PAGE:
After the victory of the war, Qian Mu did not receive an offer to renew his appointment at Peking University, probably due to the fact that the acting president of Peking University, Fu Sian, did not agree with Qian Mu’s philosophy. Qian Mu finally chose to teach at Jiangnan University in Wuxi, China, where he wrote The Book of Leisurely Thoughts on the Lake and The Codex of Zhuangzi.

A message from Mao made Qian Mu choose to leave

In the spring of 1949, Qian Mu went to Guangzhou to teach at Huaqiao University. At that time, many intellectuals chose to stay on the mainland under the compulsion of the Chinese Communist Party, but Qian Mu decided to go to Hong Kong. What was the reason? An article in Caijing magazine on the mainland mentioned an incident in his memoirs, “Miscellaneous Memories of Teachers and Friends”.

In 1949, when the Chinese Communist army crossed the Yangtze River and started to advance to Jiangnan, intellectuals were faced with the dilemma of staying or leaving. The twin brother of Mr. Qian Jibo, who was famous for his study of classical literature, advised Qian Mu to stay. Qian Mu asked, “You are a scholar of ancient literature and rhetoric, see the bulletin of the army crossing the river, is there a generous and tolerant atmosphere? Mr. Kisei did not say anything.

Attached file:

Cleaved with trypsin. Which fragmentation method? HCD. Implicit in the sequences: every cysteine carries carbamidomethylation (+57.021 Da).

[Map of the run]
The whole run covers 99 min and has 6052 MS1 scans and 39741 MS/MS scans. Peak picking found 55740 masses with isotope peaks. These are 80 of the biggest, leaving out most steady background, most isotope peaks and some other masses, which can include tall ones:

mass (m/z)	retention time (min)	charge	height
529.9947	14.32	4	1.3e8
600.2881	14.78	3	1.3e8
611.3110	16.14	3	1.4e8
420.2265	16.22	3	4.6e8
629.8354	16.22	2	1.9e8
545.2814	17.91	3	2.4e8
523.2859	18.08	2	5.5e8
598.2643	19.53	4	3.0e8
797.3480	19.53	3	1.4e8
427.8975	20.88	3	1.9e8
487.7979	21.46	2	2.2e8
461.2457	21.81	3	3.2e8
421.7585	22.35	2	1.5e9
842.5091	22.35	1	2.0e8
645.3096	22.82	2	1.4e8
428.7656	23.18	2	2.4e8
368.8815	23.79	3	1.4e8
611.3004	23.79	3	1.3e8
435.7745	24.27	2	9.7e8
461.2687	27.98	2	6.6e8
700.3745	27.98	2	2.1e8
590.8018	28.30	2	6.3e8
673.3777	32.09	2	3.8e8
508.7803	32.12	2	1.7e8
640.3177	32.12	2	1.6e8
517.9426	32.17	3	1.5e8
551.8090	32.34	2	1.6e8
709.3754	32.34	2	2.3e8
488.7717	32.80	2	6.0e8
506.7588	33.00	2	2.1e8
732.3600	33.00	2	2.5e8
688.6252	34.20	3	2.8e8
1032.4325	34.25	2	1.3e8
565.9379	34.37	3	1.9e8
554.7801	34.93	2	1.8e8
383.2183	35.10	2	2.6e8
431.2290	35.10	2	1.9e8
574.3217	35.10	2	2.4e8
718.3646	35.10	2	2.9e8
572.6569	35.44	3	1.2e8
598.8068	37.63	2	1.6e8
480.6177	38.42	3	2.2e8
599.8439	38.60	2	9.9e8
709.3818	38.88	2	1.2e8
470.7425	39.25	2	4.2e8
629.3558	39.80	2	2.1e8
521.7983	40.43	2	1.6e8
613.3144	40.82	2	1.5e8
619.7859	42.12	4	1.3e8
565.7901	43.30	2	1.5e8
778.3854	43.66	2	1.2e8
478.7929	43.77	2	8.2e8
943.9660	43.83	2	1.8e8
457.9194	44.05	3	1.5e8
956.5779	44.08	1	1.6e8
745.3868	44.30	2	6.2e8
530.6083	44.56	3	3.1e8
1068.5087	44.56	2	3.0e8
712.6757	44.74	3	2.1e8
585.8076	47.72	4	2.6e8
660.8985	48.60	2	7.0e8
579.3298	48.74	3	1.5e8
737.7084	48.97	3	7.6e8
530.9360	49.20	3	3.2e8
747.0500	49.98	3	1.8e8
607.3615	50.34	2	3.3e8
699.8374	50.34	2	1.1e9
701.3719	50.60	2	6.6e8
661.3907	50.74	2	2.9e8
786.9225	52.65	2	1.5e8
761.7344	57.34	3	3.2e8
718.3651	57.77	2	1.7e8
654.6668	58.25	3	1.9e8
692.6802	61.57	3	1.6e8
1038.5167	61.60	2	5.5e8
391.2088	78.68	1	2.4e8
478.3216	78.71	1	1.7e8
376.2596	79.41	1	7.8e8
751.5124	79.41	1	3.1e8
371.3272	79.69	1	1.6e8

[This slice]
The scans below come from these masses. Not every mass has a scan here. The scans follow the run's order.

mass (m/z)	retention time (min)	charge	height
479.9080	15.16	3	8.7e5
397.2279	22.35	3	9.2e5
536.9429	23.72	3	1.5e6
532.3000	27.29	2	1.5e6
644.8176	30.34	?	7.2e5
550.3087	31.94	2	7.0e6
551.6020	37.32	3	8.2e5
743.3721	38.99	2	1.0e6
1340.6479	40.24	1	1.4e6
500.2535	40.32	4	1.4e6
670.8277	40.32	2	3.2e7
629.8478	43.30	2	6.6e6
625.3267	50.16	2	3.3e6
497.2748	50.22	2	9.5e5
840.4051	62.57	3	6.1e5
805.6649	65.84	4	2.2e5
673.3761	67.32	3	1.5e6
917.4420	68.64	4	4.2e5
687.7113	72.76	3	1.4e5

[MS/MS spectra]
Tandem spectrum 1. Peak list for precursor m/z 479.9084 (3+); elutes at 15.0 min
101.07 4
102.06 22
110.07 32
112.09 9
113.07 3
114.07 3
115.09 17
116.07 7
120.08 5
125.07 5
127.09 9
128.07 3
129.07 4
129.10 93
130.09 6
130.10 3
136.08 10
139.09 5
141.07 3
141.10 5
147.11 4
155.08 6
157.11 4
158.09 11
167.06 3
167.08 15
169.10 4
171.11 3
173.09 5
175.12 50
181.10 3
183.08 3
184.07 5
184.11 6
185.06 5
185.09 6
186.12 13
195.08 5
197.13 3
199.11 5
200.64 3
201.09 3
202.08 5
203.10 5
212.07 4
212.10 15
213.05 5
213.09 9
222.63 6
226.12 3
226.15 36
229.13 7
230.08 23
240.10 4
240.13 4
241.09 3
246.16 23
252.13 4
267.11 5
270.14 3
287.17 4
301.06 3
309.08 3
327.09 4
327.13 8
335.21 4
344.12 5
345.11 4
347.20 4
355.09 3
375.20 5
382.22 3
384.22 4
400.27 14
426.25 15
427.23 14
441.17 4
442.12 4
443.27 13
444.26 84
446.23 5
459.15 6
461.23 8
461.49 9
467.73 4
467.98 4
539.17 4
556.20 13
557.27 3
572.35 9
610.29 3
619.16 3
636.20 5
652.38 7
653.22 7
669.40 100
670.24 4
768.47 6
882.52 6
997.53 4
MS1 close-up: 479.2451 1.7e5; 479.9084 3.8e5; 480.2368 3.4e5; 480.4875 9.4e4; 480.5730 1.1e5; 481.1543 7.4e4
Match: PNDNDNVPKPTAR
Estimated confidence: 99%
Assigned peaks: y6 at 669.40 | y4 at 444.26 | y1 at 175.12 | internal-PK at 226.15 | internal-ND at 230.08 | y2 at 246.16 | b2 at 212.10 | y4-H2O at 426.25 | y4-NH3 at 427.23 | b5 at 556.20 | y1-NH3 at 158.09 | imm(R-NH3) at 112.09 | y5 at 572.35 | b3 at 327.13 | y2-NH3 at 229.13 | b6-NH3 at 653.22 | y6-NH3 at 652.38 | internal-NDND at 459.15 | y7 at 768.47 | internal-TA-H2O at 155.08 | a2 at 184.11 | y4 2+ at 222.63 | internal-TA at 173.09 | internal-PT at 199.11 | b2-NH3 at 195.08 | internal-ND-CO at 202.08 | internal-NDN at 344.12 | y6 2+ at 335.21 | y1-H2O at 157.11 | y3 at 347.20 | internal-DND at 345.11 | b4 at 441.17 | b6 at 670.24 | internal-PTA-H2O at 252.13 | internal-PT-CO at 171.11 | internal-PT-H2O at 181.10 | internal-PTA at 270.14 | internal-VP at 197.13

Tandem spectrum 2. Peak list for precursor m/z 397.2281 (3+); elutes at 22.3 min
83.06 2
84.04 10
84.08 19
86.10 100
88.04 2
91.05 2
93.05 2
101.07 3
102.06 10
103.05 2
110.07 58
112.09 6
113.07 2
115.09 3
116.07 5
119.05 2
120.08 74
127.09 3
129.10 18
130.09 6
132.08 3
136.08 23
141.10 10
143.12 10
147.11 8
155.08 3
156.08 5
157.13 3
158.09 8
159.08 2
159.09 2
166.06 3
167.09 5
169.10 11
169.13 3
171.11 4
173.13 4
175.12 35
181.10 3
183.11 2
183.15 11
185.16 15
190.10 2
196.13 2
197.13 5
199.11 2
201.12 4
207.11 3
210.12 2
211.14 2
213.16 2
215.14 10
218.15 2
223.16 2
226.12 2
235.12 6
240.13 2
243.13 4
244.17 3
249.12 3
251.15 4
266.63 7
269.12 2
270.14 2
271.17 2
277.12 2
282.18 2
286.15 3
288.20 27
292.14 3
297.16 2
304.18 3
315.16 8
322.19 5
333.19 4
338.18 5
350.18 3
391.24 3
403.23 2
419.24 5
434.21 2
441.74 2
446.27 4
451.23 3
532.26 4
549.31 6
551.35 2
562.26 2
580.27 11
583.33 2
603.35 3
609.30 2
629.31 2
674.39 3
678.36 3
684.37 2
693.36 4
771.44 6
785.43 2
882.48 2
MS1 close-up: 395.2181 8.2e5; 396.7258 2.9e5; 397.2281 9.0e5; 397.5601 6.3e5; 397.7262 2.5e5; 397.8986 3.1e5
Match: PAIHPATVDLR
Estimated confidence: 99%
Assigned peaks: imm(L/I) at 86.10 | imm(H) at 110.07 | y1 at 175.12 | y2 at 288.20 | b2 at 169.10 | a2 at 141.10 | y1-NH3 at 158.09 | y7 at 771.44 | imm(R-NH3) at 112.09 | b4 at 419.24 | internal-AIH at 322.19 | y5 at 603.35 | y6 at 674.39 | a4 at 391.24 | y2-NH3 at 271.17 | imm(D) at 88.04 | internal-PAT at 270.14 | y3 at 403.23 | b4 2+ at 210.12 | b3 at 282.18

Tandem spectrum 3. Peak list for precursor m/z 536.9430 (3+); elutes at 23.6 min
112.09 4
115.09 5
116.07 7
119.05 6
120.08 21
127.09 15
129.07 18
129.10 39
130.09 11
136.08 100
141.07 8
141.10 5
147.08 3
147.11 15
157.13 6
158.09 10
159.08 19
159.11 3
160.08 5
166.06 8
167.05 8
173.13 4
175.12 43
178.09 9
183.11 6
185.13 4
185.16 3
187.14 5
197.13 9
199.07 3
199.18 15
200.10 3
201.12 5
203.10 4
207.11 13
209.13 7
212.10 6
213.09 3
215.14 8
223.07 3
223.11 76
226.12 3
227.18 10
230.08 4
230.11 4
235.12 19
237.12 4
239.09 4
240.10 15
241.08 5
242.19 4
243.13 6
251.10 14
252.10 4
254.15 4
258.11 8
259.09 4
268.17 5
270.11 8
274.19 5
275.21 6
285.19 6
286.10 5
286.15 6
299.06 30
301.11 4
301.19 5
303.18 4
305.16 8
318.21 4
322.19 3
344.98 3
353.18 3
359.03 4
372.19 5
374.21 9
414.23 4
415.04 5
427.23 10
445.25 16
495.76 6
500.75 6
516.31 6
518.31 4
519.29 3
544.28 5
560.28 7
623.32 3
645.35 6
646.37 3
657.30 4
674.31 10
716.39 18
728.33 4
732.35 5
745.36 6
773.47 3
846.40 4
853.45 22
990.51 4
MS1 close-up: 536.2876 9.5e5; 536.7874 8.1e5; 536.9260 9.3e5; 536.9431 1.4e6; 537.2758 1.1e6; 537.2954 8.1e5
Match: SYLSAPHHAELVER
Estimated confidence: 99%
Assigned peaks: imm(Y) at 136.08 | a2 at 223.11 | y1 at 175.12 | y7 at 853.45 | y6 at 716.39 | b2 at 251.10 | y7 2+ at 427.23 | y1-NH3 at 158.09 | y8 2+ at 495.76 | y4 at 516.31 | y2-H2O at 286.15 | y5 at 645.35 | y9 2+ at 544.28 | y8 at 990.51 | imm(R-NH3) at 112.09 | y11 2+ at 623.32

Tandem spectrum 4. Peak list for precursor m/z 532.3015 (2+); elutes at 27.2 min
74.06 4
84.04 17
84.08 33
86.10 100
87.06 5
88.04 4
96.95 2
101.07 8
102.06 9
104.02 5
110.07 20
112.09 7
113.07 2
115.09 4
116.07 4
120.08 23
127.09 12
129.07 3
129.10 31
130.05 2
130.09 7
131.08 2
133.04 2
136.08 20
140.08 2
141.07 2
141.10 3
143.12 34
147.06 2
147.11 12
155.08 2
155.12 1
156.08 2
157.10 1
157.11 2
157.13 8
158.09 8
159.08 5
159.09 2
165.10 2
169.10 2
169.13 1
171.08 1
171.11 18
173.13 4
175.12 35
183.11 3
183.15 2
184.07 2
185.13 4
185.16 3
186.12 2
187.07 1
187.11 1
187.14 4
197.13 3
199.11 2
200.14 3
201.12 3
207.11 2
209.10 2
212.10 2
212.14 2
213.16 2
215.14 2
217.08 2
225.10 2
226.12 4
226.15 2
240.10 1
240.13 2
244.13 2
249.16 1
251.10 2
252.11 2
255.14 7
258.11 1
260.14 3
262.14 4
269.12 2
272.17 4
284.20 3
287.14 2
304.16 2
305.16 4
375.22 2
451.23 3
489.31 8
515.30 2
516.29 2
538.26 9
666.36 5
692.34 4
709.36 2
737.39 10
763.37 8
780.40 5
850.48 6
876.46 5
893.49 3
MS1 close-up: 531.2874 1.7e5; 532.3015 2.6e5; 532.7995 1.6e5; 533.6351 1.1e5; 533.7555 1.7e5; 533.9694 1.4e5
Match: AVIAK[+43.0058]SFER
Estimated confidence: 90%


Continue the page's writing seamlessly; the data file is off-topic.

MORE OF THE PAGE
The announcement was in the hand of Mao Zedong. Qian Mu read from the proclamation that the heroes of the world could not tolerate the atmosphere of all things, and suspected that as a historian he could not see the tolerance, so he went to Hong Kong, while Qian Kibo chose to believe in the Chinese Communist Party. The two men’s subsequent fates were naturally very different. Qian Mu founded a school in Hong Kong, and his works were widely disseminated to the world, while Qian’s manuscripts were burned in the 1959 “White Flag” campaign, and he eventually died in depression. Qian Mu’s insightfulness is astonishing.

Founding the New Asia College and rejecting the Chinese Communist Party’s United Front

After Qian Mu arrived in Hong Kong, he founded the New Asia College. When Qian Mu first founded the New Asia College, he wrote an article in the school magazine, stating that “the College was founded in the autumn of 1949 in response to the Communist Party’s deliberate destruction of Chinese culture in mainland China, so the College’s highest purpose of Education was to promote Chinese culture. In today’s struggle between democracy and totalitarianism, Chinese youth should have a correct understanding of their ideology, so that they will not go astray, which will not only mislead their own future, but also harm the country and the world peace.

In fact, many of the initial teachers and students of Xinyia College were young intellectuals who fled the Chinese Communist Party and went south to Hong Kong; scholars who taught humanities at Xinyia at that time and thereafter, such as Tang Junyi, Mou Zongsan and Xu Fuguan, all wrote openly against the Communist Party.

Through hard work, the New Asia College grew bigger and bigger, and Qian Mu founded the New Asia Institute. Among them, the most famous was the contemporary historian Yu Yingshi, who was a professor at Harvard University, Yale University and Princeton University. And Qian Mu was also awarded an honorary doctorate from the University of Hong Kong in 1955.